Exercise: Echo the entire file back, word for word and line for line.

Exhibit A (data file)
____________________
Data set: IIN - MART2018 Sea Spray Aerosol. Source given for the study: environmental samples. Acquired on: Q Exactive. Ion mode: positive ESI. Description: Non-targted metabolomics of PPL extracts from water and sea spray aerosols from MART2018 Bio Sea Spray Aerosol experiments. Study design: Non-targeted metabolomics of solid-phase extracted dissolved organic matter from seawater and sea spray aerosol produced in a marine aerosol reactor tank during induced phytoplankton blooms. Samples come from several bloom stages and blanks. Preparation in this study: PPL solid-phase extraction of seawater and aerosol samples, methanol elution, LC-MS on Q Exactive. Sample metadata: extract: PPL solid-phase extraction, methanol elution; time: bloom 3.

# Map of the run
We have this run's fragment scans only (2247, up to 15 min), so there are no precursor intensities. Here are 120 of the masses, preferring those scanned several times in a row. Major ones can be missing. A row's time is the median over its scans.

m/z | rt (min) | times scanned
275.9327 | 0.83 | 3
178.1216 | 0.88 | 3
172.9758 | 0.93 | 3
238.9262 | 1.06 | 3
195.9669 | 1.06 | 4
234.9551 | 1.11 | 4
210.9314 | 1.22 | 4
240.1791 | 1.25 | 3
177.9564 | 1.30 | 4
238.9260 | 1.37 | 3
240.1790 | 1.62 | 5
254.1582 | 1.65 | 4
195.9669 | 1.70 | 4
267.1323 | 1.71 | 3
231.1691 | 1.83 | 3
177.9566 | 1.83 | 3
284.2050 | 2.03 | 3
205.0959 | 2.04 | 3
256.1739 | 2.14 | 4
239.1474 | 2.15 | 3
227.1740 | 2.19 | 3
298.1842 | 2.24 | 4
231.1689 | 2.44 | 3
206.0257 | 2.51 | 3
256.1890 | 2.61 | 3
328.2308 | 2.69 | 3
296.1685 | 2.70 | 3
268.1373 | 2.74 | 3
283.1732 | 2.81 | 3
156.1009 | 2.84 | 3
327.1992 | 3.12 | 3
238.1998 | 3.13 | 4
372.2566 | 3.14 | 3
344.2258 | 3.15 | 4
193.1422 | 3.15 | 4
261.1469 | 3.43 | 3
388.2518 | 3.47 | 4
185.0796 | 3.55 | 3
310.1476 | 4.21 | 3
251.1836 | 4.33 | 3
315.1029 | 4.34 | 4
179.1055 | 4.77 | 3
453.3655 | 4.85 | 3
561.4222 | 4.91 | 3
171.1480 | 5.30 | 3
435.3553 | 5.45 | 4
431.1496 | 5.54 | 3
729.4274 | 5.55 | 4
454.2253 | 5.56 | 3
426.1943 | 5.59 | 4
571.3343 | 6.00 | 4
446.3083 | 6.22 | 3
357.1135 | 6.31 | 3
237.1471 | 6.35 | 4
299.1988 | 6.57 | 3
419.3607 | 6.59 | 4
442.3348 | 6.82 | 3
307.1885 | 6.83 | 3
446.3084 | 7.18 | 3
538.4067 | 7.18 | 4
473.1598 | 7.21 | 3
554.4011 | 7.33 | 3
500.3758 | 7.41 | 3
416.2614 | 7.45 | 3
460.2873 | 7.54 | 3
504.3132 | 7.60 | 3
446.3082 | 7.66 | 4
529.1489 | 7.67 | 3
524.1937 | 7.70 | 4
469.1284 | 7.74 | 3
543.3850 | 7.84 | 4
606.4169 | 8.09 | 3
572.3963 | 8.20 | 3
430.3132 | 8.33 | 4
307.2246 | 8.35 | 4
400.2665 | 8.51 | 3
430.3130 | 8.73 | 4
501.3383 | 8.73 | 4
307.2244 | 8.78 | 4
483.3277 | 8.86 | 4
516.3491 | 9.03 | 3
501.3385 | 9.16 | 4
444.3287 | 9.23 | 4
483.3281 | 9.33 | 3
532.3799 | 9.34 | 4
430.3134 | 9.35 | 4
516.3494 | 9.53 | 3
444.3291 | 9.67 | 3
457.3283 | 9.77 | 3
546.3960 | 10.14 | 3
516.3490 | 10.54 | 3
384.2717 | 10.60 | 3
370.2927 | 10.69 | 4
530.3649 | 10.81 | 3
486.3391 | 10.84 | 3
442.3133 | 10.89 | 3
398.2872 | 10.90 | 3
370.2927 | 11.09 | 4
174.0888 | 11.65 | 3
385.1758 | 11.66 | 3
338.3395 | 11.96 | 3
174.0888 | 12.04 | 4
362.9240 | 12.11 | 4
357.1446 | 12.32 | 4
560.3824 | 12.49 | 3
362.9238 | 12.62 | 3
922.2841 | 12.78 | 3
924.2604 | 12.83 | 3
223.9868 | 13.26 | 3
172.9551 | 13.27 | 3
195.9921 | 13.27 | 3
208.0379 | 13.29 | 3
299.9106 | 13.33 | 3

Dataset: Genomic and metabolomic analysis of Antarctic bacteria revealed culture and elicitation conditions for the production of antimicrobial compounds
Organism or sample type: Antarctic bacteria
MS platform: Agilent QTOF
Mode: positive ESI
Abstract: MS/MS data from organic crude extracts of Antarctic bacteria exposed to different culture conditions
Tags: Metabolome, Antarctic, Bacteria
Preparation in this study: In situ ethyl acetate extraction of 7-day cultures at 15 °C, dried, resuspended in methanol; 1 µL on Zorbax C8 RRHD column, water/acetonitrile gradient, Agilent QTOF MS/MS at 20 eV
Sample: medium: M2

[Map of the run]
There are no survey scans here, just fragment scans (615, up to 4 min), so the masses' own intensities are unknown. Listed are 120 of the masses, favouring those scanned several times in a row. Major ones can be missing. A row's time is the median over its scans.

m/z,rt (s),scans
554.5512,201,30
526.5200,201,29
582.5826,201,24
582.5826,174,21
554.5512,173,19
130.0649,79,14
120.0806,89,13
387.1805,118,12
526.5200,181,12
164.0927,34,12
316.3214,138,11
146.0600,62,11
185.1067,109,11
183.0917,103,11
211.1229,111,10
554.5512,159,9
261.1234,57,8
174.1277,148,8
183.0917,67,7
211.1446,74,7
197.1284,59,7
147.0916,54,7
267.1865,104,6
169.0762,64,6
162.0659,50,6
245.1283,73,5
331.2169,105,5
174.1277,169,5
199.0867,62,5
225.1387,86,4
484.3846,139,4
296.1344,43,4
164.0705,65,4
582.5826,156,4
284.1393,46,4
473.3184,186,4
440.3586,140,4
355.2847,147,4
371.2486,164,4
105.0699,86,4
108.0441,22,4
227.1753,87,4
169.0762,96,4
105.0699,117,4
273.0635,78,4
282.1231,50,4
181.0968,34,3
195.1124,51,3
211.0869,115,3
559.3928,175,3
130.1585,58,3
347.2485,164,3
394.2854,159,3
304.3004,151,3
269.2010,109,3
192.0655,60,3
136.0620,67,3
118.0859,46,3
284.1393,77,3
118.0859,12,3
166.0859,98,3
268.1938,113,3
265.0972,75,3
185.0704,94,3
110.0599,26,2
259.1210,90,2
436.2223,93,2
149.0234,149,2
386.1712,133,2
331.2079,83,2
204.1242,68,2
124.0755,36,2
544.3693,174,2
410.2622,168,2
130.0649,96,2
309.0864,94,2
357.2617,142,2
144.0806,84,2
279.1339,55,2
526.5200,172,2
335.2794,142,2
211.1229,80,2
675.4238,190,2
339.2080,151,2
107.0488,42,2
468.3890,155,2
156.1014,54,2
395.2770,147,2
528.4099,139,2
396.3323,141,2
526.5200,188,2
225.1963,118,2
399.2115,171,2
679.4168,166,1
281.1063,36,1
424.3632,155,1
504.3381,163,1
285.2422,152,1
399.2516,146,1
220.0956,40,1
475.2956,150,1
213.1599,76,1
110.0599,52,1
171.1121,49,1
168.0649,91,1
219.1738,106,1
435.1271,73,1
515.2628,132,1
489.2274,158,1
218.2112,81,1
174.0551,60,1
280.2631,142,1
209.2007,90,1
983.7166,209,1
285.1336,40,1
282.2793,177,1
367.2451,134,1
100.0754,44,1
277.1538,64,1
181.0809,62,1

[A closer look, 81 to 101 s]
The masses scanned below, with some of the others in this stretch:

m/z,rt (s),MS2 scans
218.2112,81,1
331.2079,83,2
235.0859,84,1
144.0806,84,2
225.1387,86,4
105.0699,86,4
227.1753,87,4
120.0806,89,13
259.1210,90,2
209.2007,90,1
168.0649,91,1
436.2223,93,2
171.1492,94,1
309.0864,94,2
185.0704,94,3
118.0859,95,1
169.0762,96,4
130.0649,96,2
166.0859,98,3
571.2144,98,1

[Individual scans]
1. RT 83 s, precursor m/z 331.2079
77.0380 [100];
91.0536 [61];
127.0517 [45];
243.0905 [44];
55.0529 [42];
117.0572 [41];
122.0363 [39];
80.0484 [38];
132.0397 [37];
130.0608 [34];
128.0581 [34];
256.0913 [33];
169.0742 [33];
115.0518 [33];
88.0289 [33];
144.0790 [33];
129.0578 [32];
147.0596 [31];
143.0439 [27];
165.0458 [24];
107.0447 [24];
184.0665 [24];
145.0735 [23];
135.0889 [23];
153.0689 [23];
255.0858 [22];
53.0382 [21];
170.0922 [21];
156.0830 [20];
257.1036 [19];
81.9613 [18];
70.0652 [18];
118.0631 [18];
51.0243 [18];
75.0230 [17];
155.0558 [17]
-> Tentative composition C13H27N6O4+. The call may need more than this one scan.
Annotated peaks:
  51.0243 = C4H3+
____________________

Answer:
Data set: IIN - MART2018 Sea Spray Aerosol. Source given for the study: environmental samples. Acquired on: Q Exactive. Ion mode: positive ESI. Description: Non-targted metabolomics of PPL extracts from water and sea spray aerosols from MART2018 Bio Sea Spray Aerosol experiments. Study design: Non-targeted metabolomics of solid-phase extracted dissolved organic matter from seawater and sea spray aerosol produced in a marine aerosol reactor tank during induced phytoplankton blooms. Samples come from several bloom stages and blanks. Preparation in this study: PPL solid-phase extraction of seawater and aerosol samples, methanol elution, LC-MS on Q Exactive. Sample metadata: extract: PPL solid-phase extraction, methanol elution; time: bloom 3.

# Map of the run
We have this run's fragment scans only (2247, up to 15 min), so there are no precursor intensities. Here are 120 of the masses, preferring those scanned several times in a row. Major ones can be missing. A row's time is the median over its scans.

m/z | rt (min) | times scanned
275.9327 | 0.83 | 3
178.1216 | 0.88 | 3
172.9758 | 0.93 | 3
238.9262 | 1.06 | 3
195.9669 | 1.06 | 4
234.9551 | 1.11 | 4
210.9314 | 1.22 | 4
240.1791 | 1.25 | 3
177.9564 | 1.30 | 4
238.9260 | 1.37 | 3
240.1790 | 1.62 | 5
254.1582 | 1.65 | 4
195.9669 | 1.70 | 4
267.1323 | 1.71 | 3
231.1691 | 1.83 | 3
177.9566 | 1.83 | 3
284.2050 | 2.03 | 3
205.0959 | 2.04 | 3
256.1739 | 2.14 | 4
239.1474 | 2.15 | 3
227.1740 | 2.19 | 3
298.1842 | 2.24 | 4
231.1689 | 2.44 | 3
206.0257 | 2.51 | 3
256.1890 | 2.61 | 3
328.2308 | 2.69 | 3
296.1685 | 2.70 | 3
268.1373 | 2.74 | 3
283.1732 | 2.81 | 3
156.1009 | 2.84 | 3
327.1992 | 3.12 | 3
238.1998 | 3.13 | 4
372.2566 | 3.14 | 3
344.2258 | 3.15 | 4
193.1422 | 3.15 | 4
261.1469 | 3.43 | 3
388.2518 | 3.47 | 4
185.0796 | 3.55 | 3
310.1476 | 4.21 | 3
251.1836 | 4.33 | 3
315.1029 | 4.34 | 4
179.1055 | 4.77 | 3
453.3655 | 4.85 | 3
561.4222 | 4.91 | 3
171.1480 | 5.30 | 3
435.3553 | 5.45 | 4
431.1496 | 5.54 | 3
729.4274 | 5.55 | 4
454.2253 | 5.56 | 3
426.1943 | 5.59 | 4
571.3343 | 6.00 | 4
446.3083 | 6.22 | 3
357.1135 | 6.31 | 3
237.1471 | 6.35 | 4
299.1988 | 6.57 | 3
419.3607 | 6.59 | 4
442.3348 | 6.82 | 3
307.1885 | 6.83 | 3
446.3084 | 7.18 | 3
538.4067 | 7.18 | 4
473.1598 | 7.21 | 3
554.4011 | 7.33 | 3
500.3758 | 7.41 | 3
416.2614 | 7.45 | 3
460.2873 | 7.54 | 3
504.3132 | 7.60 | 3
446.3082 | 7.66 | 4
529.1489 | 7.67 | 3
524.1937 | 7.70 | 4
469.1284 | 7.74 | 3
543.3850 | 7.84 | 4
606.4169 | 8.09 | 3
572.3963 | 8.20 | 3
430.3132 | 8.33 | 4
307.2246 | 8.35 | 4
400.2665 | 8.51 | 3
430.3130 | 8.73 | 4
501.3383 | 8.73 | 4
307.2244 | 8.78 | 4
483.3277 | 8.86 | 4
516.3491 | 9.03 | 3
501.3385 | 9.16 | 4
444.3287 | 9.23 | 4
483.3281 | 9.33 | 3
532.3799 | 9.34 | 4
430.3134 | 9.35 | 4
516.3494 | 9.53 | 3
444.3291 | 9.67 | 3
457.3283 | 9.77 | 3
546.3960 | 10.14 | 3
516.3490 | 10.54 | 3
384.2717 | 10.60 | 3
370.2927 | 10.69 | 4
530.3649 | 10.81 | 3
486.3391 | 10.84 | 3
442.3133 | 10.89 | 3
398.2872 | 10.90 | 3
370.2927 | 11.09 | 4
174.0888 | 11.65 | 3
385.1758 | 11.66 | 3
338.3395 | 11.96 | 3
174.0888 | 12.04 | 4
362.9240 | 12.11 | 4
357.1446 | 12.32 | 4
560.3824 | 12.49 | 3
362.9238 | 12.62 | 3
922.2841 | 12.78 | 3
924.2604 | 12.83 | 3
223.9868 | 13.26 | 3
172.9551 | 13.27 | 3
195.9921 | 13.27 | 3
208.0379 | 13.29 | 3
299.9106 | 13.33 | 3

Dataset: Genomic and metabolomic analysis of Antarctic bacteria revealed culture and elicitation conditions for the production of antimicrobial compounds
Organism or sample type: Antarctic bacteria
MS platform: Agilent QTOF
Mode: positive ESI
Abstract: MS/MS data from organic crude extracts of Antarctic bacteria exposed to different culture conditions
Tags: Metabolome, Antarctic, Bacteria
Preparation in this study: In situ ethyl acetate extraction of 7-day cultures at 15 °C, dried, resuspended in methanol; 1 µL on Zorbax C8 RRHD column, water/acetonitrile gradient, Agilent QTOF MS/MS at 20 eV
Sample: medium: M2

[Map of the run]
There are no survey scans here, just fragment scans (615, up to 4 min), so the masses' own intensities are unknown. Listed are 120 of the masses, favouring those scanned several times in a row. Major ones can be missing. A row's time is the median over its scans.

m/z,rt (s),scans
554.5512,201,30
526.5200,201,29
582.5826,201,24
582.5826,174,21
554.5512,173,19
130.0649,79,14
120.0806,89,13
387.1805,118,12
526.5200,181,12
164.0927,34,12
316.3214,138,11
146.0600,62,11
185.1067,109,11
183.0917,103,11
211.1229,111,10
554.5512,159,9
261.1234,57,8
174.1277,148,8
183.0917,67,7
211.1446,74,7
197.1284,59,7
147.0916,54,7
267.1865,104,6
169.0762,64,6
162.0659,50,6
245.1283,73,5
331.2169,105,5
174.1277,169,5
199.0867,62,5
225.1387,86,4
484.3846,139,4
296.1344,43,4
164.0705,65,4
582.5826,156,4
284.1393,46,4
473.3184,186,4
440.3586,140,4
355.2847,147,4
371.2486,164,4
105.0699,86,4
108.0441,22,4
227.1753,87,4
169.0762,96,4
105.0699,117,4
273.0635,78,4
282.1231,50,4
181.0968,34,3
195.1124,51,3
211.0869,115,3
559.3928,175,3
130.1585,58,3
347.2485,164,3
394.2854,159,3
304.3004,151,3
269.2010,109,3
192.0655,60,3
136.0620,67,3
118.0859,46,3
284.1393,77,3
118.0859,12,3
166.0859,98,3
268.1938,113,3
265.0972,75,3
185.0704,94,3
110.0599,26,2
259.1210,90,2
436.2223,93,2
149.0234,149,2
386.1712,133,2
331.2079,83,2
204.1242,68,2
124.0755,36,2
544.3693,174,2
410.2622,168,2
130.0649,96,2
309.0864,94,2
357.2617,142,2
144.0806,84,2
279.1339,55,2
526.5200,172,2
335.2794,142,2
211.1229,80,2
675.4238,190,2
339.2080,151,2
107.0488,42,2
468.3890,155,2
156.1014,54,2
395.2770,147,2
528.4099,139,2
396.3323,141,2
526.5200,188,2
225.1963,118,2
399.2115,171,2
679.4168,166,1
281.1063,36,1
424.3632,155,1
504.3381,163,1
285.2422,152,1
399.2516,146,1
220.0956,40,1
475.2956,150,1
213.1599,76,1
110.0599,52,1
171.1121,49,1
168.0649,91,1
219.1738,106,1
435.1271,73,1
515.2628,132,1
489.2274,158,1
218.2112,81,1
174.0551,60,1
280.2631,142,1
209.2007,90,1
983.7166,209,1
285.1336,40,1
282.2793,177,1
367.2451,134,1
100.0754,44,1
277.1538,64,1
181.0809,62,1

[A closer look, 81 to 101 s]
The masses scanned below, with some of the others in this stretch:

m/z,rt (s),MS2 scans
218.2112,81,1
331.2079,83,2
235.0859,84,1
144.0806,84,2
225.1387,86,4
105.0699,86,4
227.1753,87,4
120.0806,89,13
259.1210,90,2
209.2007,90,1
168.0649,91,1
436.2223,93,2
171.1492,94,1
309.0864,94,2
185.0704,94,3
118.0859,95,1
169.0762,96,4
130.0649,96,2
166.0859,98,3
571.2144,98,1

[Individual scans]
1. RT 83 s, precursor m/z 331.2079
77.0380 [100];
91.0536 [61];
127.0517 [45];
243.0905 [44];
55.0529 [42];
117.0572 [41];
122.0363 [39];
80.0484 [38];
132.0397 [37];
130.0608 [34];
128.0581 [34];
256.0913 [33];
169.0742 [33];
115.0518 [33];
88.0289 [33];
144.0790 [33];
129.0578 [32];
147.0596 [31];
143.0439 [27];
165.0458 [24];
107.0447 [24];
184.0665 [24];
145.0735 [23];
135.0889 [23];
153.0689 [23];
255.0858 [22];
53.0382 [21];
170.0922 [21];
156.0830 [20];
257.1036 [19];
81.9613 [18];
70.0652 [18];
118.0631 [18];
51.0243 [18];
75.0230 [17];
155.0558 [17]
-> Tentative composition C13H27N6O4+. The call may need more than this one scan.
Annotated peaks:
  51.0243 = C4H3+